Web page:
Like maybe if the occultists did everything they did but, instead of killing the daughter of the FBI agent, they let her in on their immortality (and the fact that they killed all her friends to achieve this form of it), she’s then left to know the truth but not be able to do anything about it, because who would believe her?

Then her guilt would parallel her father’s–he came to the cult and it resulted in everyone’s deaths. She came to the compound and it resulted in everyone’s deaths.

I would have liked to have seen them restart their cult.

Killing her just seemed like a kind of weird cop-out and not nearly as horrifying as the revelation of why the occultists died.

Thomas Jane played the head occultist and, if Wikipedia is to be believed, he wrote most of his own lines, to make the character an occultist, not a fundamentalist preacher. Perhaps they should have also given him a go at writing the ending.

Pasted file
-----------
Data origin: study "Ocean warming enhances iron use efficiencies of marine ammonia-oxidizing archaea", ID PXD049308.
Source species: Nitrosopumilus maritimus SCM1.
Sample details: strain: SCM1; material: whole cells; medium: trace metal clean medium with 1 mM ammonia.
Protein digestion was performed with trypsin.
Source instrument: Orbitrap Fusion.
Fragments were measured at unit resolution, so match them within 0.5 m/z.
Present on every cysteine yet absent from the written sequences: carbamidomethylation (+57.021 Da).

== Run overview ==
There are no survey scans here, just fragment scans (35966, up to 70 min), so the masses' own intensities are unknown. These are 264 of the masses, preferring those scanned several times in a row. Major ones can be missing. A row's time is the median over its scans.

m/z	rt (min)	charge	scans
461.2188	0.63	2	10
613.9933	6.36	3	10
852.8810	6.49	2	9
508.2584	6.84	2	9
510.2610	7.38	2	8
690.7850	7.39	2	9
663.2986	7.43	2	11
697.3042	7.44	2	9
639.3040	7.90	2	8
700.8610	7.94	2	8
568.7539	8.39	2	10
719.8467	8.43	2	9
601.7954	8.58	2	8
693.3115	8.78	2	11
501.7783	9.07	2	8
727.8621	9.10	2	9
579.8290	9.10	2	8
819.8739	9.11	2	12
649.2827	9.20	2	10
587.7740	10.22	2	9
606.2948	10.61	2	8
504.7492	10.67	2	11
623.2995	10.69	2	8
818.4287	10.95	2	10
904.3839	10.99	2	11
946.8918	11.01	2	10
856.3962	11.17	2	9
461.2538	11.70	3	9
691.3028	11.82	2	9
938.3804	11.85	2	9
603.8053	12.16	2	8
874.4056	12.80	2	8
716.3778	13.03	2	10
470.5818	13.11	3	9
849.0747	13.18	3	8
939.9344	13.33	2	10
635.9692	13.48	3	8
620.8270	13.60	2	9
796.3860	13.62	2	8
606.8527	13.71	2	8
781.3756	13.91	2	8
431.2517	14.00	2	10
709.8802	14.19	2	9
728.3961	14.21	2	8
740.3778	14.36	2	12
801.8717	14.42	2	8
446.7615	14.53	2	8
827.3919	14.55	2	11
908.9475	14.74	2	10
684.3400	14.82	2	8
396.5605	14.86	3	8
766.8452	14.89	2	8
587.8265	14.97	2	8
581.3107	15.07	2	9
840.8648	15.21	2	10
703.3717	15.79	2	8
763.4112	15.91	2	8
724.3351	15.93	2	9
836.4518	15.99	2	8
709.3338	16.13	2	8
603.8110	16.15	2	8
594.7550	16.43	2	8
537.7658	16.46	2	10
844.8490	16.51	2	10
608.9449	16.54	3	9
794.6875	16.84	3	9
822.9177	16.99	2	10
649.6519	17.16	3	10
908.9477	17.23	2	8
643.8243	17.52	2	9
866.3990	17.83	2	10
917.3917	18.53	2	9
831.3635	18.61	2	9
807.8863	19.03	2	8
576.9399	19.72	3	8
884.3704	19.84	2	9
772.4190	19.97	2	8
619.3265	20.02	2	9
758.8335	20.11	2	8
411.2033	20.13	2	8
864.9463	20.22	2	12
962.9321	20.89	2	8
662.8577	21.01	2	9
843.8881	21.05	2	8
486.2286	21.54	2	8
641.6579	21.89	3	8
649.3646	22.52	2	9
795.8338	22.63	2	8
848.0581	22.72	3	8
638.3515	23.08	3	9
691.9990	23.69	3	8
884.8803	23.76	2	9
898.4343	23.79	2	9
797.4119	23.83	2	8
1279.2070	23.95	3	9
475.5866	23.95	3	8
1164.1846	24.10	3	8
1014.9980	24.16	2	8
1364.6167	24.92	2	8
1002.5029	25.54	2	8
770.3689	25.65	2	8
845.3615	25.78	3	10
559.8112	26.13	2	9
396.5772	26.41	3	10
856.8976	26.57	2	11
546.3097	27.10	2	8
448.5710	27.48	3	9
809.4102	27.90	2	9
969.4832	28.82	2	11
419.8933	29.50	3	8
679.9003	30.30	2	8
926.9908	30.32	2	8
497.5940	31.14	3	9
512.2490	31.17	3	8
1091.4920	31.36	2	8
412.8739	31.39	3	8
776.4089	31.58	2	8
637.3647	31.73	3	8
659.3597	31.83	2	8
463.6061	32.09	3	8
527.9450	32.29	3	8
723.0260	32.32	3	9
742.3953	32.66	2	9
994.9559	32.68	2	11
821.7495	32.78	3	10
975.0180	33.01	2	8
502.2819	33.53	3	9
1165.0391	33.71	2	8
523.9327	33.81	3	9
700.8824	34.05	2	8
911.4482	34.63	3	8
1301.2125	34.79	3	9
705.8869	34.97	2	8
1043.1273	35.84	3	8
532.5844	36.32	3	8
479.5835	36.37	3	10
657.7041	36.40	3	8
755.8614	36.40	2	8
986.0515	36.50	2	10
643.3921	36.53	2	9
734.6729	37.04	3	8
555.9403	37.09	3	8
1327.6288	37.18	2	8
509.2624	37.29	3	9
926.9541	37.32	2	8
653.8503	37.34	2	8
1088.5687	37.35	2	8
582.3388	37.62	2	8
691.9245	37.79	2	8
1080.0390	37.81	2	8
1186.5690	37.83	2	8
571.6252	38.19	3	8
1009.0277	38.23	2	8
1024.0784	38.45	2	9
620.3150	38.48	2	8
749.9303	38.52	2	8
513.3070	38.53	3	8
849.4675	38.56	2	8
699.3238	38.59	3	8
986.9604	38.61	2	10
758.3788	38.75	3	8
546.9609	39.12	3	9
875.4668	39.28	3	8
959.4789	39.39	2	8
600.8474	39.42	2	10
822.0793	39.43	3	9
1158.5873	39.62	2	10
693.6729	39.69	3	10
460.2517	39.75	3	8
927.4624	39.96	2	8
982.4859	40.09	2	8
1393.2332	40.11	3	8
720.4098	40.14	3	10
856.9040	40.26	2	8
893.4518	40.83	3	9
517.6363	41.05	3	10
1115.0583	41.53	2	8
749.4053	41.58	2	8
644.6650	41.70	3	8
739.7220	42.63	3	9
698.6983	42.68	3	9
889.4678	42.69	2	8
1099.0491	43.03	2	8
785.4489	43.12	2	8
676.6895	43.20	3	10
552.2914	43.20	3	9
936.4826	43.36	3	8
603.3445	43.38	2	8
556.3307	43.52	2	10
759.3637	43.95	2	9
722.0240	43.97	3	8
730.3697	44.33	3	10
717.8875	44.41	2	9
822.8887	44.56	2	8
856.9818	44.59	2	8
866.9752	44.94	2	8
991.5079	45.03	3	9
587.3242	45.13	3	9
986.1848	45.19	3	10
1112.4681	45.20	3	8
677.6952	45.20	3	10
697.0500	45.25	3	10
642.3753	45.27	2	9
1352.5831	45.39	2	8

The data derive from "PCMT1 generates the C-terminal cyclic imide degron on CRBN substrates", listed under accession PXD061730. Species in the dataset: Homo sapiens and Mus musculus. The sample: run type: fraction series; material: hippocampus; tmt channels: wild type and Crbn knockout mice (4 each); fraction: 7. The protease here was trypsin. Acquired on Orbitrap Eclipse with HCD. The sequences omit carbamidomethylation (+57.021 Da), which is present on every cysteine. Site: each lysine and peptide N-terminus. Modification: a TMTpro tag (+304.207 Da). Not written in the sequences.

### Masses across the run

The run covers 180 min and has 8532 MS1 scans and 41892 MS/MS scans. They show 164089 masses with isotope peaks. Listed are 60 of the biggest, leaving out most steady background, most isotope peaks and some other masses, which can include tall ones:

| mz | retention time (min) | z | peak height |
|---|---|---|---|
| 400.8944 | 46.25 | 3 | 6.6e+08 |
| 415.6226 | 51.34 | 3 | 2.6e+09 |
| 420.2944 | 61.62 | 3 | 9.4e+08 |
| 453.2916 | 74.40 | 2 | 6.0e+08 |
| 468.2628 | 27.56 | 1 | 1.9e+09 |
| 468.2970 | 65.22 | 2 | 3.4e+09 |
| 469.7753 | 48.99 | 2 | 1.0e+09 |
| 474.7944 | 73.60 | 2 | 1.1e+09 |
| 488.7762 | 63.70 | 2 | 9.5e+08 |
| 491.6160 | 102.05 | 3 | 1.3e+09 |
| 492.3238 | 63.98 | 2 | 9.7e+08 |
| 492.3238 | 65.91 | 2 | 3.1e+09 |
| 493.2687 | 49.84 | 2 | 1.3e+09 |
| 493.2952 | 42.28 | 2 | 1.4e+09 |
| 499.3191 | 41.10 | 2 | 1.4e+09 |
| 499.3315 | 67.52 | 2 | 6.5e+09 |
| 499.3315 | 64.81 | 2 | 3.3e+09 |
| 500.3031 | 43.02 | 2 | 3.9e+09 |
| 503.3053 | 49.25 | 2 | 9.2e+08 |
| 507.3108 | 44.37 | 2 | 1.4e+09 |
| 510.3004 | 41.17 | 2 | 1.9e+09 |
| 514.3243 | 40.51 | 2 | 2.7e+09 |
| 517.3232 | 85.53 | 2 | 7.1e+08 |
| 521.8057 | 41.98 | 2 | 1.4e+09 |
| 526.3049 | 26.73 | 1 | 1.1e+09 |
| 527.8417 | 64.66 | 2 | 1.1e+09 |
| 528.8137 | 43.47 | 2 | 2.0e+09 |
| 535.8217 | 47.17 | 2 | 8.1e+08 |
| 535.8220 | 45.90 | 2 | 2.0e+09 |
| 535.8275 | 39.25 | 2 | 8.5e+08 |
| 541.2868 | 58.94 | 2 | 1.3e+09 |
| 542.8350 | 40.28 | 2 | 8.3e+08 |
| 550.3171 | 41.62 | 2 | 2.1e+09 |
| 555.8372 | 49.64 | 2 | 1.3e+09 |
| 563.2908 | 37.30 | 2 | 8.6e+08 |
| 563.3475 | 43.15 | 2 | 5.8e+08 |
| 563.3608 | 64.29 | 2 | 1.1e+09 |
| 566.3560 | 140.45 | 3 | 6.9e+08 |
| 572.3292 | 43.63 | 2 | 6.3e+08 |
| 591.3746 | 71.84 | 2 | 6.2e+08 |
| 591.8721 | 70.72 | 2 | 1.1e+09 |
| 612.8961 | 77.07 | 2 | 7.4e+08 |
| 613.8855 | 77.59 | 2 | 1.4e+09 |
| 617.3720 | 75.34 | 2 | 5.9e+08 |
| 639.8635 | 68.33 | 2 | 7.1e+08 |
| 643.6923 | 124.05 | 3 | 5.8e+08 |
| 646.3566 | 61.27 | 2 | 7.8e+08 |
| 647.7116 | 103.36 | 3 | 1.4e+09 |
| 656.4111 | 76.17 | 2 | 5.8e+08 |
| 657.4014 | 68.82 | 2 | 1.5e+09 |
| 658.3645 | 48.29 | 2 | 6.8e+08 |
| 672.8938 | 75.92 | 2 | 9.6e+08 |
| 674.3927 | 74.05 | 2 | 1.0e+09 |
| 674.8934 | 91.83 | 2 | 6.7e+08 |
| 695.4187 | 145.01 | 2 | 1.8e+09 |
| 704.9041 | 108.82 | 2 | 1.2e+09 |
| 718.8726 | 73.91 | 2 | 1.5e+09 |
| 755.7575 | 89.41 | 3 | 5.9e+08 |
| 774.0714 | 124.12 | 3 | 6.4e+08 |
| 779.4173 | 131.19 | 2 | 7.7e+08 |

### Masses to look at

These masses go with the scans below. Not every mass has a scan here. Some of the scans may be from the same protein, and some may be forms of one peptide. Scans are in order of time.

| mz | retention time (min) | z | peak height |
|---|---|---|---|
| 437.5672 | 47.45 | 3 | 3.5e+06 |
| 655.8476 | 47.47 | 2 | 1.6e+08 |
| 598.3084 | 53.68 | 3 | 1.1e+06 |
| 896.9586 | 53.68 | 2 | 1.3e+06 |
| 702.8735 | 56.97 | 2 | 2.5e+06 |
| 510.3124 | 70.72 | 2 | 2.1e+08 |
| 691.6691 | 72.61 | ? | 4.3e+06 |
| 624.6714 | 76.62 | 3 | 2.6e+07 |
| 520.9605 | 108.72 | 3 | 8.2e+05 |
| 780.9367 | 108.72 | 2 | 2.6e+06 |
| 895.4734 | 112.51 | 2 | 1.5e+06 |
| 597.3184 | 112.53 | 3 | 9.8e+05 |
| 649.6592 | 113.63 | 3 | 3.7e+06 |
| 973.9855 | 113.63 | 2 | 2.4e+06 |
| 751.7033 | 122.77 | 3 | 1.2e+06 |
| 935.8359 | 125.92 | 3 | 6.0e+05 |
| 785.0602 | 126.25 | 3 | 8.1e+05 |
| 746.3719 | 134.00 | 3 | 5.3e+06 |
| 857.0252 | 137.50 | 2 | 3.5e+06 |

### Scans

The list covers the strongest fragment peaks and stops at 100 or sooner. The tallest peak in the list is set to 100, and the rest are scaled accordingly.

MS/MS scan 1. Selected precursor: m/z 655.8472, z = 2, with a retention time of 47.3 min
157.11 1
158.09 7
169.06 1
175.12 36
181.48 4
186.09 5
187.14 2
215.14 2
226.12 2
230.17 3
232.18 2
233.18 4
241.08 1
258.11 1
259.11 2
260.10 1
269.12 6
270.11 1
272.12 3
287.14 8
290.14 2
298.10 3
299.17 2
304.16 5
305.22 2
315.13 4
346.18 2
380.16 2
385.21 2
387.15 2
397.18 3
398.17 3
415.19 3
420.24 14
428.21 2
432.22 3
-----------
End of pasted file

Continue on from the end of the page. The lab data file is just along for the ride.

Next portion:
But, y’all, he is fantastic. Every time he’s on screen, you wish you were watching just the movie about him. His character, I thought, was a perfect mixture of creepy and really compelling. I mean, watching him on screen, I realized I would be very susceptible to a cult with a guy like that trying to do the things he was trying to do–especially if he was having the kinds of success he was having–at the head.

Which was interesting because I’ve never really understood how people get caught up in cults. I mean, I understand it intellectually, but I haven’t before had the understanding that comes from “Oh, yes, I see how I could get caught up in this.”

Anyway, I think it’s a not-great movie, but it’s totally worth watching for being partially great and Thomas Jane’s character being a revelation.


As you guys know, I am deeply in love with The Black Tapes podcast and its close cousin, Tanis. This week on TBT, Strand, the grouchy, brilliant skeptic whose whole purpose in life, it seems, is to poop on all of the supernatural fun of the show (but who keeps the mysterious, unexplained black tapes in the first place), has returned from some kind of manly breakdown, a scruffy mess in need of help from Alex, our plucky protagonist, in the search for his wife.